Now and again, people accuse me of doing the whole ostrich thing. Not the having huge eggs that a grown man can stand on, but the burying one’s head in the sand thing. I know that it’s a popular misconception that ostriches actually do this, but I’m willing to go along with it, at least for the purposes of this post.
I do dispute that I do the whole ostrich thing, though. Being a positive or optimistic person is only any use if you have a over-riding accompaniment of realism on a sideplate. Blind optimism is as foolish as pessimism – it achieves nothing and gets you nowhere.
As an example – the new Koeberg flyover. I had high hopes for this ending the misery of the constant queues around the N1/M5 junction. This is healthy optimism. And they opened the first of the new flyovers (the southbound one, in case you’re interested) this week. And it does seem to have had some effects. Just not all good ones. In their wisdom and in an effort to remove the queues, they have – as a side-effect – channeled all the M5 traffic through one lane. In short, it doesn’t work.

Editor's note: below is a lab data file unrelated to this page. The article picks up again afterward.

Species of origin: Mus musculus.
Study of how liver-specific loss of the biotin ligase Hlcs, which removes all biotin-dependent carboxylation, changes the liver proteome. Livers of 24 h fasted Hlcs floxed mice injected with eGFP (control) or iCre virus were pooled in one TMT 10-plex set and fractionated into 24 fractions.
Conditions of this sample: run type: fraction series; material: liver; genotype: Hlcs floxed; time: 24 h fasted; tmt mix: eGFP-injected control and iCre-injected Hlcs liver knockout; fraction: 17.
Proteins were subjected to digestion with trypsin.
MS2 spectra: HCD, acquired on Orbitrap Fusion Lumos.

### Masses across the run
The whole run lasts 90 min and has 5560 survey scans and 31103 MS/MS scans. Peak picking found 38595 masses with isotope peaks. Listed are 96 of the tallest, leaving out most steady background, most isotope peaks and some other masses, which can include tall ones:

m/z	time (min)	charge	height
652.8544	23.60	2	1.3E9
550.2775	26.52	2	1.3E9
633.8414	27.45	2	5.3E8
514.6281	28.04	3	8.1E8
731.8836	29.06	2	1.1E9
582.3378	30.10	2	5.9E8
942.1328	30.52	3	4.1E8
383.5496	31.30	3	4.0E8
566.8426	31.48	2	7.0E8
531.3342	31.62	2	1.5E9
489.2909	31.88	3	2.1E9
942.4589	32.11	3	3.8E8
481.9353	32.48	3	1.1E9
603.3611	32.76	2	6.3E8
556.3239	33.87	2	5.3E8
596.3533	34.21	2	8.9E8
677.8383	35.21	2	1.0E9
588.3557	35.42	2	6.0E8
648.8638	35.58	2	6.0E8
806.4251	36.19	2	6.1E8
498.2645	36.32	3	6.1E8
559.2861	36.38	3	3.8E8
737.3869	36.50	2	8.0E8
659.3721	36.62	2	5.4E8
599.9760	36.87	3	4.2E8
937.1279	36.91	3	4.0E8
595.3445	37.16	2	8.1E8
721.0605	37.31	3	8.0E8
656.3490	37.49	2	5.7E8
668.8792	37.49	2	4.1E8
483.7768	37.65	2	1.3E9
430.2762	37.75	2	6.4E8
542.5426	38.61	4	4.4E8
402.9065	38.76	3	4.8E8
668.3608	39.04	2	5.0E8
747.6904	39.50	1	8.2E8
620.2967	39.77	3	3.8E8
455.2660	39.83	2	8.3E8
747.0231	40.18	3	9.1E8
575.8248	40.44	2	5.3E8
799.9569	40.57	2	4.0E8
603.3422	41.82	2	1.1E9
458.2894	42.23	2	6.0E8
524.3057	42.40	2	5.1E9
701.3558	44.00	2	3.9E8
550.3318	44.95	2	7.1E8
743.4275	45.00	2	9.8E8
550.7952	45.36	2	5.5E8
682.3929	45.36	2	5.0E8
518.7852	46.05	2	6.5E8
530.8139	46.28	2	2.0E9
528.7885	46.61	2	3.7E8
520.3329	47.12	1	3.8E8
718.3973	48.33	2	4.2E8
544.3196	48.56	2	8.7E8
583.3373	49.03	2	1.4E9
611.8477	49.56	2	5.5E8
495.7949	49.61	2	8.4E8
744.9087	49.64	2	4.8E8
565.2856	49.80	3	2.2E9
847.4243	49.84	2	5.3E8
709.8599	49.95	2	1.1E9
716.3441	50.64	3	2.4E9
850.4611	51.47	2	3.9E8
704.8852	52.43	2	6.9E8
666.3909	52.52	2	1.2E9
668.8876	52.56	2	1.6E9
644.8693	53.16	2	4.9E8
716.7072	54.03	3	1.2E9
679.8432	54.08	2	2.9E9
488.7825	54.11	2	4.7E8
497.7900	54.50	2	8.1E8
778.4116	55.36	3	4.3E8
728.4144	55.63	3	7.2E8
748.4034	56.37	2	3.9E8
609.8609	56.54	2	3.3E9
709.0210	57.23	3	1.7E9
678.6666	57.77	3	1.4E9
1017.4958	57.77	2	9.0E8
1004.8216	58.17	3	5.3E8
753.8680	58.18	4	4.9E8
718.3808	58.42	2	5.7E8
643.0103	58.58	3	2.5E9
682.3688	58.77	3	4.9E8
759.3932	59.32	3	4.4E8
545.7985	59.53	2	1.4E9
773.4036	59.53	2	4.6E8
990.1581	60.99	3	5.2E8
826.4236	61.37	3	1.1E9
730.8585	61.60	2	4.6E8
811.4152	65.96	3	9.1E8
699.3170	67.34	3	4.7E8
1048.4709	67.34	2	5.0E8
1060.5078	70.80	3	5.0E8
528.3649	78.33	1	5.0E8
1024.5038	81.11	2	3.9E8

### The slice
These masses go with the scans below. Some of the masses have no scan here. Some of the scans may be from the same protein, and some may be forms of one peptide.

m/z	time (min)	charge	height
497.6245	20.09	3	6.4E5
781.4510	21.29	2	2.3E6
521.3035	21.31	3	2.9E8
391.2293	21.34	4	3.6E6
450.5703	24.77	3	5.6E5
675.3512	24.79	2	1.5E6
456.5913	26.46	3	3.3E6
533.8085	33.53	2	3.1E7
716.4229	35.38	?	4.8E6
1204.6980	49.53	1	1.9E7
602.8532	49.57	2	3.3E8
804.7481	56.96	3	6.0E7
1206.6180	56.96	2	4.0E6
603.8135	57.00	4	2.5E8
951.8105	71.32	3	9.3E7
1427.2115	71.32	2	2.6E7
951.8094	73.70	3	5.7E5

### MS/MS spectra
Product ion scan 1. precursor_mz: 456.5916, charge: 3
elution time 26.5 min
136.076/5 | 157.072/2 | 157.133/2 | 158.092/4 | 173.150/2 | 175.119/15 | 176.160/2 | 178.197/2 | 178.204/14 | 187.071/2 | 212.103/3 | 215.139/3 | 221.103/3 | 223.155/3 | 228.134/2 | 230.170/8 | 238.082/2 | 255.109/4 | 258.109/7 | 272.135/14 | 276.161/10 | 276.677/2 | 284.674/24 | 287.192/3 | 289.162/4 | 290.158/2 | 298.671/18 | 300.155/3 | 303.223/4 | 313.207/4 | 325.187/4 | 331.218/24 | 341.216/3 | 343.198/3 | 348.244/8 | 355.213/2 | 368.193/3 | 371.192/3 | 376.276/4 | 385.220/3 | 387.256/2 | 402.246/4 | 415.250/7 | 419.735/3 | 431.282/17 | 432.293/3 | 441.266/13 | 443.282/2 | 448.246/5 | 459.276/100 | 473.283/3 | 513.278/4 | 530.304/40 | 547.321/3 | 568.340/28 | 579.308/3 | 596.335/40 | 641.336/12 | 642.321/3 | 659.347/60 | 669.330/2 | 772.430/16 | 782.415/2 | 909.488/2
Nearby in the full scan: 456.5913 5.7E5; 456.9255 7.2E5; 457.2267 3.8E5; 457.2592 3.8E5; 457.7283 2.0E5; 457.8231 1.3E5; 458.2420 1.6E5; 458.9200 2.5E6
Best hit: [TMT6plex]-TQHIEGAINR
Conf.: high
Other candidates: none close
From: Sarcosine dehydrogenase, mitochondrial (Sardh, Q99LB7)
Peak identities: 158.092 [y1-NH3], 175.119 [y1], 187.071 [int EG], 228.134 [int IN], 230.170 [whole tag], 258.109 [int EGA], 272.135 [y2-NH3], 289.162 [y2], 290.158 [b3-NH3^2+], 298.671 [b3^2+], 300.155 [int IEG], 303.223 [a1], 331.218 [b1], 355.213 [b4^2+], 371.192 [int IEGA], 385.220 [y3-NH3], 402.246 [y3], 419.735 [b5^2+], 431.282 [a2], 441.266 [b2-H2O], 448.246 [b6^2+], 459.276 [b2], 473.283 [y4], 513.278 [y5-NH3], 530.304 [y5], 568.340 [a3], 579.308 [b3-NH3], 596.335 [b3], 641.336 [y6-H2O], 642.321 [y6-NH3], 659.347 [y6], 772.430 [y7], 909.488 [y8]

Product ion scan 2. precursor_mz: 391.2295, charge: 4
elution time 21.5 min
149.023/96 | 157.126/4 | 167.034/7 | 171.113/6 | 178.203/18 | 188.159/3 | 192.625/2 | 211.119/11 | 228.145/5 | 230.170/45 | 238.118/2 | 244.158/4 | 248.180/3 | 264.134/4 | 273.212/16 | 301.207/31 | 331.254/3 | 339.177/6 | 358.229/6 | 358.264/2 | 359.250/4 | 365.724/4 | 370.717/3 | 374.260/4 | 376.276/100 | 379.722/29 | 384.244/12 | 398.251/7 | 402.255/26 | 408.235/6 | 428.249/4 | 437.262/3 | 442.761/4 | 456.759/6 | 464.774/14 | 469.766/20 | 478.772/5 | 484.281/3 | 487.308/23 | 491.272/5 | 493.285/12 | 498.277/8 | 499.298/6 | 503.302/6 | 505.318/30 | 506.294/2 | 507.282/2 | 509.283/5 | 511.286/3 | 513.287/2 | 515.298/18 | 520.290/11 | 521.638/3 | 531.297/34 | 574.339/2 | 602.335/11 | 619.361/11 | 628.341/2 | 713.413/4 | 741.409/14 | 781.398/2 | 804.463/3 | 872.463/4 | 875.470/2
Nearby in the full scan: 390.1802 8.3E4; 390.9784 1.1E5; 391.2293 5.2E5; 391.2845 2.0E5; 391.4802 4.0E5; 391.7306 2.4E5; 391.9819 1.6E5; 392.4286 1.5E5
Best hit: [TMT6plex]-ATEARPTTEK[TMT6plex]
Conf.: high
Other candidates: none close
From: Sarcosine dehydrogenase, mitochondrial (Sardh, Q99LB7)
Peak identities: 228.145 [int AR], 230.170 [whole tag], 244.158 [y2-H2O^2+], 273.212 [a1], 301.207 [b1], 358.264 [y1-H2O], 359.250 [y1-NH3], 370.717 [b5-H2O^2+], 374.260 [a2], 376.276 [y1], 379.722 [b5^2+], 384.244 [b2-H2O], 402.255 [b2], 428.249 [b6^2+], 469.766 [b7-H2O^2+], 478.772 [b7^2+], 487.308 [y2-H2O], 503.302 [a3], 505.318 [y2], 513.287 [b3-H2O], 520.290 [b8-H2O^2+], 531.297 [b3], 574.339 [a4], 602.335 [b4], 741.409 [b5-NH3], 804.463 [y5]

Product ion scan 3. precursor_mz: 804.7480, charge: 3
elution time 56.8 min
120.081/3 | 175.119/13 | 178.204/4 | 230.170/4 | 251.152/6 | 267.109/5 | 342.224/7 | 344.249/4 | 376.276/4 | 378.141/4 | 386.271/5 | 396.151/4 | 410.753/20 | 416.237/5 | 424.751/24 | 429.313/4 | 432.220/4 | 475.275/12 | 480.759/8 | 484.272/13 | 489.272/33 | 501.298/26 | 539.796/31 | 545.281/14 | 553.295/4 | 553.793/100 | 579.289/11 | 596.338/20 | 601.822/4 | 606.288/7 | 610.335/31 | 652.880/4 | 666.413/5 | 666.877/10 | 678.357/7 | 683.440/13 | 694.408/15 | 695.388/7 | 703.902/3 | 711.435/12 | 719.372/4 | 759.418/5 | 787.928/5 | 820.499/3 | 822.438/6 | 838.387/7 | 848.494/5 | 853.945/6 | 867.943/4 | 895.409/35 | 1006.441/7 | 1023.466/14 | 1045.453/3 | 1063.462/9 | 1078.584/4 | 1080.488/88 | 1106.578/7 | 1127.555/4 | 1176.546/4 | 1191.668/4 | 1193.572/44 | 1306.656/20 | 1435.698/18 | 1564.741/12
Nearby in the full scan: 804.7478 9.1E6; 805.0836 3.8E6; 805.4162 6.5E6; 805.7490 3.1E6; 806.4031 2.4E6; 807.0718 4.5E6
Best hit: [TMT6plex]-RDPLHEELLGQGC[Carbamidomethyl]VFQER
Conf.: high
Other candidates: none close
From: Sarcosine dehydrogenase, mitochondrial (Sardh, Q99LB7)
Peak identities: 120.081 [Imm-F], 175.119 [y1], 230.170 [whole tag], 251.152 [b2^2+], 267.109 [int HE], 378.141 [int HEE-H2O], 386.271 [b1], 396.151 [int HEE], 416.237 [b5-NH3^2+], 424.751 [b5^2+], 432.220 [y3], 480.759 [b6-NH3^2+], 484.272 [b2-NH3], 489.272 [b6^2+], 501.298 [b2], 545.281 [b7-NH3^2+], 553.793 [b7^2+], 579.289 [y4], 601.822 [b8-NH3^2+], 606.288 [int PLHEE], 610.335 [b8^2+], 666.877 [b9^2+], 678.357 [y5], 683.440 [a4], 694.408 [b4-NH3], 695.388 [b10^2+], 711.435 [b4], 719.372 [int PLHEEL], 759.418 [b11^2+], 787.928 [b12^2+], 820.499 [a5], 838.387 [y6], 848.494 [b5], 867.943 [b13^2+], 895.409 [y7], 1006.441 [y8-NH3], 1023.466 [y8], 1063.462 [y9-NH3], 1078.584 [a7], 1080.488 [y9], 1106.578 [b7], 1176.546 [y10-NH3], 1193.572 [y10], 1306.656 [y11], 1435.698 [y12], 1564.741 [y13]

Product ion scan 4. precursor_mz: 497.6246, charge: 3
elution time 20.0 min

This is realism. Blind optimism would ignore this heinous deficiency and wax lyrical about the speed of the flyover.
I’m not into that.
Furthermore, I was unimpressed by Cape Town Airport’s efforts to welcome international visitors to the World Cup. My main criticism is that there was actually no effort whatsoever. No flags, no posters, no noise, no fuss. And there needs to be fuss. This is the World Cup, for heavens sake. Even the “World Cup Welcome” desks were empty – and that’s shocking. Perhaps as shocking as my vocalising this annoyance may come to some readers of this site. But there’s no value in ignoring the deficiencies of this country or any other. How are things supposed to improve then?
But I do want to finish on a positive note. And that’s my prerogative.
I think that if there is one symbol that will become synonymous with this World Cup tournament, it is the vuvuzela. And I was lucky enough to win one, which was delivered to me today.
Just check out that beadwork in Proudly South African colours. Absolutely stunning.
And that’s what realistic optimism is all about. Enjoying the positives while not ignoring the negatives.
Tomorrow is the big day. Opening ceremony, Bafana Bafana v Mexico, France v Uruguay.
We’ve been waiting six years.